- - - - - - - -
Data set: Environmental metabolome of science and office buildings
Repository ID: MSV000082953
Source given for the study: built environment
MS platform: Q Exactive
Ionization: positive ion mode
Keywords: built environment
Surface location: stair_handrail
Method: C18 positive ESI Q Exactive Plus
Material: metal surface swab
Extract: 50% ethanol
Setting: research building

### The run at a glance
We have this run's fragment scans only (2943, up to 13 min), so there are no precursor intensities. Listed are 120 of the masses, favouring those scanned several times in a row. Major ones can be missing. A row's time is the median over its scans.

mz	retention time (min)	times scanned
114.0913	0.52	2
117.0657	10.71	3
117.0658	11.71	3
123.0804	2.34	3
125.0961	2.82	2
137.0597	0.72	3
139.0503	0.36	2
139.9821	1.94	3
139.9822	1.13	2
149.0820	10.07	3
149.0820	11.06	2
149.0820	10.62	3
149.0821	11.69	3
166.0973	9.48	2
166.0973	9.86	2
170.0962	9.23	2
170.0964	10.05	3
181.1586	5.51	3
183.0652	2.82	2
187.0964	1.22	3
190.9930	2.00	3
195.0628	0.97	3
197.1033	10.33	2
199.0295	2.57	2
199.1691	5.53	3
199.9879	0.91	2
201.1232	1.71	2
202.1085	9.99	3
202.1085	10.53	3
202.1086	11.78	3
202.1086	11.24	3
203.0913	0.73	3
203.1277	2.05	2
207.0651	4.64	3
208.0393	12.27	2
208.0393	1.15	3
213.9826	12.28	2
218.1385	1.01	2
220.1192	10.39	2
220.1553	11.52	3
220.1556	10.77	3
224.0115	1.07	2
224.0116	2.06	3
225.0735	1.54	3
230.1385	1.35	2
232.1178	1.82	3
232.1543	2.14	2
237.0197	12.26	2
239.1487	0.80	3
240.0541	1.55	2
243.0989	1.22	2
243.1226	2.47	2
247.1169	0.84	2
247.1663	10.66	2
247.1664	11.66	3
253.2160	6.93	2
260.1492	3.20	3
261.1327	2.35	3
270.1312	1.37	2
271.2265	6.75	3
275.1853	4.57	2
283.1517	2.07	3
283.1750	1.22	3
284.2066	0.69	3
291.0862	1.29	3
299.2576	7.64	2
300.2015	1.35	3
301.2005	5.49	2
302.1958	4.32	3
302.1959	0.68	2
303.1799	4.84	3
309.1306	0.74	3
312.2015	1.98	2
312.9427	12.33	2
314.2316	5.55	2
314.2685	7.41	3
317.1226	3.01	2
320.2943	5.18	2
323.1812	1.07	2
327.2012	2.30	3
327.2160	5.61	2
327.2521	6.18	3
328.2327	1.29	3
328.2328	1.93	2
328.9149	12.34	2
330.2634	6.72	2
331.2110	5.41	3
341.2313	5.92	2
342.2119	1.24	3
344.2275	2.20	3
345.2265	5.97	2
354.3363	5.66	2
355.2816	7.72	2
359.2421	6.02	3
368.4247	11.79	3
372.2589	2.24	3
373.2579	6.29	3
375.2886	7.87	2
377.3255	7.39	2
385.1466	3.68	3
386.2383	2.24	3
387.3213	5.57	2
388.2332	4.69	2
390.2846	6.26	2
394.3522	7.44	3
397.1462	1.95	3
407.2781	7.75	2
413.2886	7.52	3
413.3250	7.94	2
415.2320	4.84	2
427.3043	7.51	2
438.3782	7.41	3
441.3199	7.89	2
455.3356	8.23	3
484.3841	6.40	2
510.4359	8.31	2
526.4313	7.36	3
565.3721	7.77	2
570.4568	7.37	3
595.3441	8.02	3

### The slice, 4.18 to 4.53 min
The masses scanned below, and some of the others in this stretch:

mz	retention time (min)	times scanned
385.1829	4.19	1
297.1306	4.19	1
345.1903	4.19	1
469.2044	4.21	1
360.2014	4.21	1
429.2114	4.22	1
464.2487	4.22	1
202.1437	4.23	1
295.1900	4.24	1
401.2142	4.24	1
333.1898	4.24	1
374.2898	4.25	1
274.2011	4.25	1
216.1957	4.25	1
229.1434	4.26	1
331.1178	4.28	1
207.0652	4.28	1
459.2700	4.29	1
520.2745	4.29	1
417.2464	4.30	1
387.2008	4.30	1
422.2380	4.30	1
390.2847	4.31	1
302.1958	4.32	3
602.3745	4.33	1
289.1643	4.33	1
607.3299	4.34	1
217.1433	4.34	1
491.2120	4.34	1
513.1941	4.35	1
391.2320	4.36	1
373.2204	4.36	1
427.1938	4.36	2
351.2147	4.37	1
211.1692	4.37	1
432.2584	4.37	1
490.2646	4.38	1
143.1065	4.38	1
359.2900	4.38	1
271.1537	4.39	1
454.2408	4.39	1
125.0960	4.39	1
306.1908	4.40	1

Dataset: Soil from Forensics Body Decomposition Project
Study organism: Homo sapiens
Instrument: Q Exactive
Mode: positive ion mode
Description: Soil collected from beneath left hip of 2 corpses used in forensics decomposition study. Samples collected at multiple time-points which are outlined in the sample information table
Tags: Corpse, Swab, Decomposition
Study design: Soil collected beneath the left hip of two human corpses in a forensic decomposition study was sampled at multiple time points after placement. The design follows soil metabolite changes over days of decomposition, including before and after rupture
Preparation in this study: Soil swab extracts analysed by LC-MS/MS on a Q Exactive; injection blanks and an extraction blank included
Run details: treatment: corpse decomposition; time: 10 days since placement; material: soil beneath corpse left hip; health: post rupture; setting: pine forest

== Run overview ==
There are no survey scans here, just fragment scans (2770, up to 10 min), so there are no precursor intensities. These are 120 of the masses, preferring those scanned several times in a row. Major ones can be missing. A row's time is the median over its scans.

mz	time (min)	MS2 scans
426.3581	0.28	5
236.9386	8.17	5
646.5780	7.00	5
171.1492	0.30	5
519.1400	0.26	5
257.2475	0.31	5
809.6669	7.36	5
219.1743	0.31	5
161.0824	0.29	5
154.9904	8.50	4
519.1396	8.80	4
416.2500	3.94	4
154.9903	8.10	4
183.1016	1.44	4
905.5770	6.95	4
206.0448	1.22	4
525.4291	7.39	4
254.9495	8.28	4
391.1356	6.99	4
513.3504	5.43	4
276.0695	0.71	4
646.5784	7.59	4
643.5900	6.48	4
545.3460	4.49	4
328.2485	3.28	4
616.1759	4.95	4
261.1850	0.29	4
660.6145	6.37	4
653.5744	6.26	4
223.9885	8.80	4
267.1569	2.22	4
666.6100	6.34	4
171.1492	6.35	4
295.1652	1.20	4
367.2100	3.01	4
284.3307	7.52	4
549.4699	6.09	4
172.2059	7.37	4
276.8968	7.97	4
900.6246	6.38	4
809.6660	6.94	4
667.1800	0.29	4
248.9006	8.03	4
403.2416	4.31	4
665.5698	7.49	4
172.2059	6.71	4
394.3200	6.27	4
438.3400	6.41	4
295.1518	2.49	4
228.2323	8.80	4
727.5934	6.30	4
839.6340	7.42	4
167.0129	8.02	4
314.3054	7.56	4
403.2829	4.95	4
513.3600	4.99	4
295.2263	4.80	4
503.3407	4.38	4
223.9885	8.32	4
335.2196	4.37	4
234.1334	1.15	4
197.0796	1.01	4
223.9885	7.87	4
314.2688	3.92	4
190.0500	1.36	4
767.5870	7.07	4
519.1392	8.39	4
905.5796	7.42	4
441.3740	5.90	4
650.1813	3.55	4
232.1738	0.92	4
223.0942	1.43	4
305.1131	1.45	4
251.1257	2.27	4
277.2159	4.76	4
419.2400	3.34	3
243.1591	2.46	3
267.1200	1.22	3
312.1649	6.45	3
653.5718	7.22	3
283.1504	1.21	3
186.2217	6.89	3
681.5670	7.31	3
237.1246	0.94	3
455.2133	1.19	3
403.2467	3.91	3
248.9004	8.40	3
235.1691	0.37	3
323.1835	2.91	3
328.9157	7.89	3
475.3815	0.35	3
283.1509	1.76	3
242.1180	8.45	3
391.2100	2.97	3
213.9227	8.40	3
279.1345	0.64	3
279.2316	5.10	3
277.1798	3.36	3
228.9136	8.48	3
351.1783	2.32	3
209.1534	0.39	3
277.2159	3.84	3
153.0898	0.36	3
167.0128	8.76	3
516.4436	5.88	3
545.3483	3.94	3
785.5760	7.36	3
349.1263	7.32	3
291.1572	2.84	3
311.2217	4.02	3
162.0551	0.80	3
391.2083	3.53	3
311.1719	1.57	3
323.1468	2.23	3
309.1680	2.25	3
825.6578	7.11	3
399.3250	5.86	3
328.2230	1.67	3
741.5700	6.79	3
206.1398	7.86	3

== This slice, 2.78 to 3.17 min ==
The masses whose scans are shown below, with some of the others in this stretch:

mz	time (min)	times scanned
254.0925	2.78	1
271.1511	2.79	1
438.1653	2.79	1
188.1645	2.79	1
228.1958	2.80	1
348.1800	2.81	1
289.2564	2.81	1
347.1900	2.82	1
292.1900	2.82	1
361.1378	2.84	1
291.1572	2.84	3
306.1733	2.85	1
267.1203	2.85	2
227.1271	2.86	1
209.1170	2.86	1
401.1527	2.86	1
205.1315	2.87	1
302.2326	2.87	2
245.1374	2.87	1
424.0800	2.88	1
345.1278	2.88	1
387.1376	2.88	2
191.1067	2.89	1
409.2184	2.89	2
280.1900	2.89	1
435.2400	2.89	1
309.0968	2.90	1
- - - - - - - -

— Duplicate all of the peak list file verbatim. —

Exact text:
Data set: Environmental metabolome of science and office buildings
Repository ID: MSV000082953
Source given for the study: built environment
MS platform: Q Exactive
Ionization: positive ion mode
Keywords: built environment
Surface location: stair_handrail
Method: C18 positive ESI Q Exactive Plus
Material: metal surface swab
Extract: 50% ethanol
Setting: research building

### The run at a glance
We have this run's fragment scans only (2943, up to 13 min), so there are no precursor intensities. Listed are 120 of the masses, favouring those scanned several times in a row. Major ones can be missing. A row's time is the median over its scans.

mz	retention time (min)	times scanned
114.0913	0.52	2
117.0657	10.71	3
117.0658	11.71	3
123.0804	2.34	3
125.0961	2.82	2
137.0597	0.72	3
139.0503	0.36	2
139.9821	1.94	3
139.9822	1.13	2
149.0820	10.07	3
149.0820	11.06	2
149.0820	10.62	3
149.0821	11.69	3
166.0973	9.48	2
166.0973	9.86	2
170.0962	9.23	2
170.0964	10.05	3
181.1586	5.51	3
183.0652	2.82	2
187.0964	1.22	3
190.9930	2.00	3
195.0628	0.97	3
197.1033	10.33	2
199.0295	2.57	2
199.1691	5.53	3
199.9879	0.91	2
201.1232	1.71	2
202.1085	9.99	3
202.1085	10.53	3
202.1086	11.78	3
202.1086	11.24	3
203.0913	0.73	3
203.1277	2.05	2
207.0651	4.64	3
208.0393	12.27	2
208.0393	1.15	3
213.9826	12.28	2
218.1385	1.01	2
220.1192	10.39	2
220.1553	11.52	3
220.1556	10.77	3
224.0115	1.07	2
224.0116	2.06	3
225.0735	1.54	3
230.1385	1.35	2
232.1178	1.82	3
232.1543	2.14	2
237.0197	12.26	2
239.1487	0.80	3
240.0541	1.55	2
243.0989	1.22	2
243.1226	2.47	2
247.1169	0.84	2
247.1663	10.66	2
247.1664	11.66	3
253.2160	6.93	2
260.1492	3.20	3
261.1327	2.35	3
270.1312	1.37	2
271.2265	6.75	3
275.1853	4.57	2
283.1517	2.07	3
283.1750	1.22	3
284.2066	0.69	3
291.0862	1.29	3
299.2576	7.64	2
300.2015	1.35	3
301.2005	5.49	2
302.1958	4.32	3
302.1959	0.68	2
303.1799	4.84	3
309.1306	0.74	3
312.2015	1.98	2
312.9427	12.33	2
314.2316	5.55	2
314.2685	7.41	3
317.1226	3.01	2
320.2943	5.18	2
323.1812	1.07	2
327.2012	2.30	3
327.2160	5.61	2
327.2521	6.18	3
328.2327	1.29	3
328.2328	1.93	2
328.9149	12.34	2
330.2634	6.72	2
331.2110	5.41	3
341.2313	5.92	2
342.2119	1.24	3
344.2275	2.20	3
345.2265	5.97	2
354.3363	5.66	2
355.2816	7.72	2
359.2421	6.02	3
368.4247	11.79	3
372.2589	2.24	3
373.2579	6.29	3
375.2886	7.87	2
377.3255	7.39	2
385.1466	3.68	3
386.2383	2.24	3
387.3213	5.57	2
388.2332	4.69	2
390.2846	6.26	2
394.3522	7.44	3
397.1462	1.95	3
407.2781	7.75	2
413.2886	7.52	3
413.3250	7.94	2
415.2320	4.84	2
427.3043	7.51	2
438.3782	7.41	3
441.3199	7.89	2
455.3356	8.23	3
484.3841	6.40	2
510.4359	8.31	2
526.4313	7.36	3
565.3721	7.77	2
570.4568	7.37	3
595.3441	8.02	3

### The slice, 4.18 to 4.53 min
The masses scanned below, and some of the others in this stretch:

mz	retention time (min)	times scanned
385.1829	4.19	1
297.1306	4.19	1
345.1903	4.19	1
469.2044	4.21	1
360.2014	4.21	1
429.2114	4.22	1
464.2487	4.22	1
202.1437	4.23	1
295.1900	4.24	1
401.2142	4.24	1
333.1898	4.24	1
374.2898	4.25	1
274.2011	4.25	1
216.1957	4.25	1
229.1434	4.26	1
331.1178	4.28	1
207.0652	4.28	1
459.2700	4.29	1
520.2745	4.29	1
417.2464	4.30	1
387.2008	4.30	1
422.2380	4.30	1
390.2847	4.31	1
302.1958	4.32	3
602.3745	4.33	1
289.1643	4.33	1
607.3299	4.34	1
217.1433	4.34	1
491.2120	4.34	1
513.1941	4.35	1
391.2320	4.36	1
373.2204	4.36	1
427.1938	4.36	2
351.2147	4.37	1
211.1692	4.37	1
432.2584	4.37	1
490.2646	4.38	1
143.1065	4.38	1
359.2900	4.38	1
271.1537	4.39	1
454.2408	4.39	1
125.0960	4.39	1
306.1908	4.40	1

Dataset: Soil from Forensics Body Decomposition Project
Study organism: Homo sapiens
Instrument: Q Exactive
Mode: positive ion mode
Description: Soil collected from beneath left hip of 2 corpses used in forensics decomposition study. Samples collected at multiple time-points which are outlined in the sample information table
Tags: Corpse, Swab, Decomposition
Study design: Soil collected beneath the left hip of two human corpses in a forensic decomposition study was sampled at multiple time points after placement. The design follows soil metabolite changes over days of decomposition, including before and after rupture
Preparation in this study: Soil swab extracts analysed by LC-MS/MS on a Q Exactive; injection blanks and an extraction blank included
Run details: treatment: corpse decomposition; time: 10 days since placement; material: soil beneath corpse left hip; health: post rupture; setting: pine forest

== Run overview ==
There are no survey scans here, just fragment scans (2770, up to 10 min), so there are no precursor intensities. These are 120 of the masses, preferring those scanned several times in a row. Major ones can be missing. A row's time is the median over its scans.

mz	time (min)	MS2 scans
426.3581	0.28	5
236.9386	8.17	5
646.5780	7.00	5
171.1492	0.30	5
519.1400	0.26	5
257.2475	0.31	5
809.6669	7.36	5
219.1743	0.31	5
161.0824	0.29	5
154.9904	8.50	4
519.1396	8.80	4
416.2500	3.94	4
154.9903	8.10	4
183.1016	1.44	4
905.5770	6.95	4
206.0448	1.22	4
525.4291	7.39	4
254.9495	8.28	4
391.1356	6.99	4
513.3504	5.43	4
276.0695	0.71	4
646.5784	7.59	4
643.5900	6.48	4
545.3460	4.49	4
328.2485	3.28	4
616.1759	4.95	4
261.1850	0.29	4
660.6145	6.37	4
653.5744	6.26	4
223.9885	8.80	4
267.1569	2.22	4
666.6100	6.34	4
171.1492	6.35	4
295.1652	1.20	4
367.2100	3.01	4
284.3307	7.52	4
549.4699	6.09	4
172.2059	7.37	4
276.8968	7.97	4
900.6246	6.38	4
809.6660	6.94	4
667.1800	0.29	4
248.9006	8.03	4
403.2416	4.31	4
665.5698	7.49	4
172.2059	6.71	4
394.3200	6.27	4
438.3400	6.41	4
295.1518	2.49	4
228.2323	8.80	4
727.5934	6.30	4
839.6340	7.42	4
167.0129	8.02	4
314.3054	7.56	4
403.2829	4.95	4
513.3600	4.99	4
295.2263	4.80	4
503.3407	4.38	4
223.9885	8.32	4
335.2196	4.37	4
234.1334	1.15	4
197.0796	1.01	4
223.9885	7.87	4
314.2688	3.92	4
190.0500	1.36	4
767.5870	7.07	4
519.1392	8.39	4
905.5796	7.42	4
441.3740	5.90	4
650.1813	3.55	4
232.1738	0.92	4
223.0942	1.43	4
305.1131	1.45	4
251.1257	2.27	4
277.2159	4.76	4
419.2400	3.34	3
243.1591	2.46	3
267.1200	1.22	3
312.1649	6.45	3
653.5718	7.22	3
283.1504	1.21	3
186.2217	6.89	3
681.5670	7.31	3
237.1246	0.94	3
455.2133	1.19	3
403.2467	3.91	3
248.9004	8.40	3
235.1691	0.37	3
323.1835	2.91	3
328.9157	7.89	3
475.3815	0.35	3
283.1509	1.76	3
242.1180	8.45	3
391.2100	2.97	3
213.9227	8.40	3
279.1345	0.64	3
279.2316	5.10	3
277.1798	3.36	3
228.9136	8.48	3
351.1783	2.32	3
209.1534	0.39	3
277.2159	3.84	3
153.0898	0.36	3
167.0128	8.76	3
516.4436	5.88	3
545.3483	3.94	3
785.5760	7.36	3
349.1263	7.32	3
291.1572	2.84	3
311.2217	4.02	3
162.0551	0.80	3
391.2083	3.53	3
311.1719	1.57	3
323.1468	2.23	3
309.1680	2.25	3
825.6578	7.11	3
399.3250	5.86	3
328.2230	1.67	3
741.5700	6.79	3
206.1398	7.86	3

== This slice, 2.78 to 3.17 min ==
The masses whose scans are shown below, with some of the others in this stretch:

mz	time (min)	times scanned
254.0925	2.78	1
271.1511	2.79	1
438.1653	2.79	1
188.1645	2.79	1
228.1958	2.80	1
348.1800	2.81	1
289.2564	2.81	1
347.1900	2.82	1
292.1900	2.82	1
361.1378	2.84	1
291.1572	2.84	3
306.1733	2.85	1
267.1203	2.85	2
227.1271	2.86	1
209.1170	2.86	1
401.1527	2.86	1
205.1315	2.87	1
302.2326	2.87	2
245.1374	2.87	1
424.0800	2.88	1
345.1278	2.88	1
387.1376	2.88	2
191.1067	2.89	1
409.2184	2.89	2
280.1900	2.89	1
435.2400	2.89	1
309.0968	2.90	1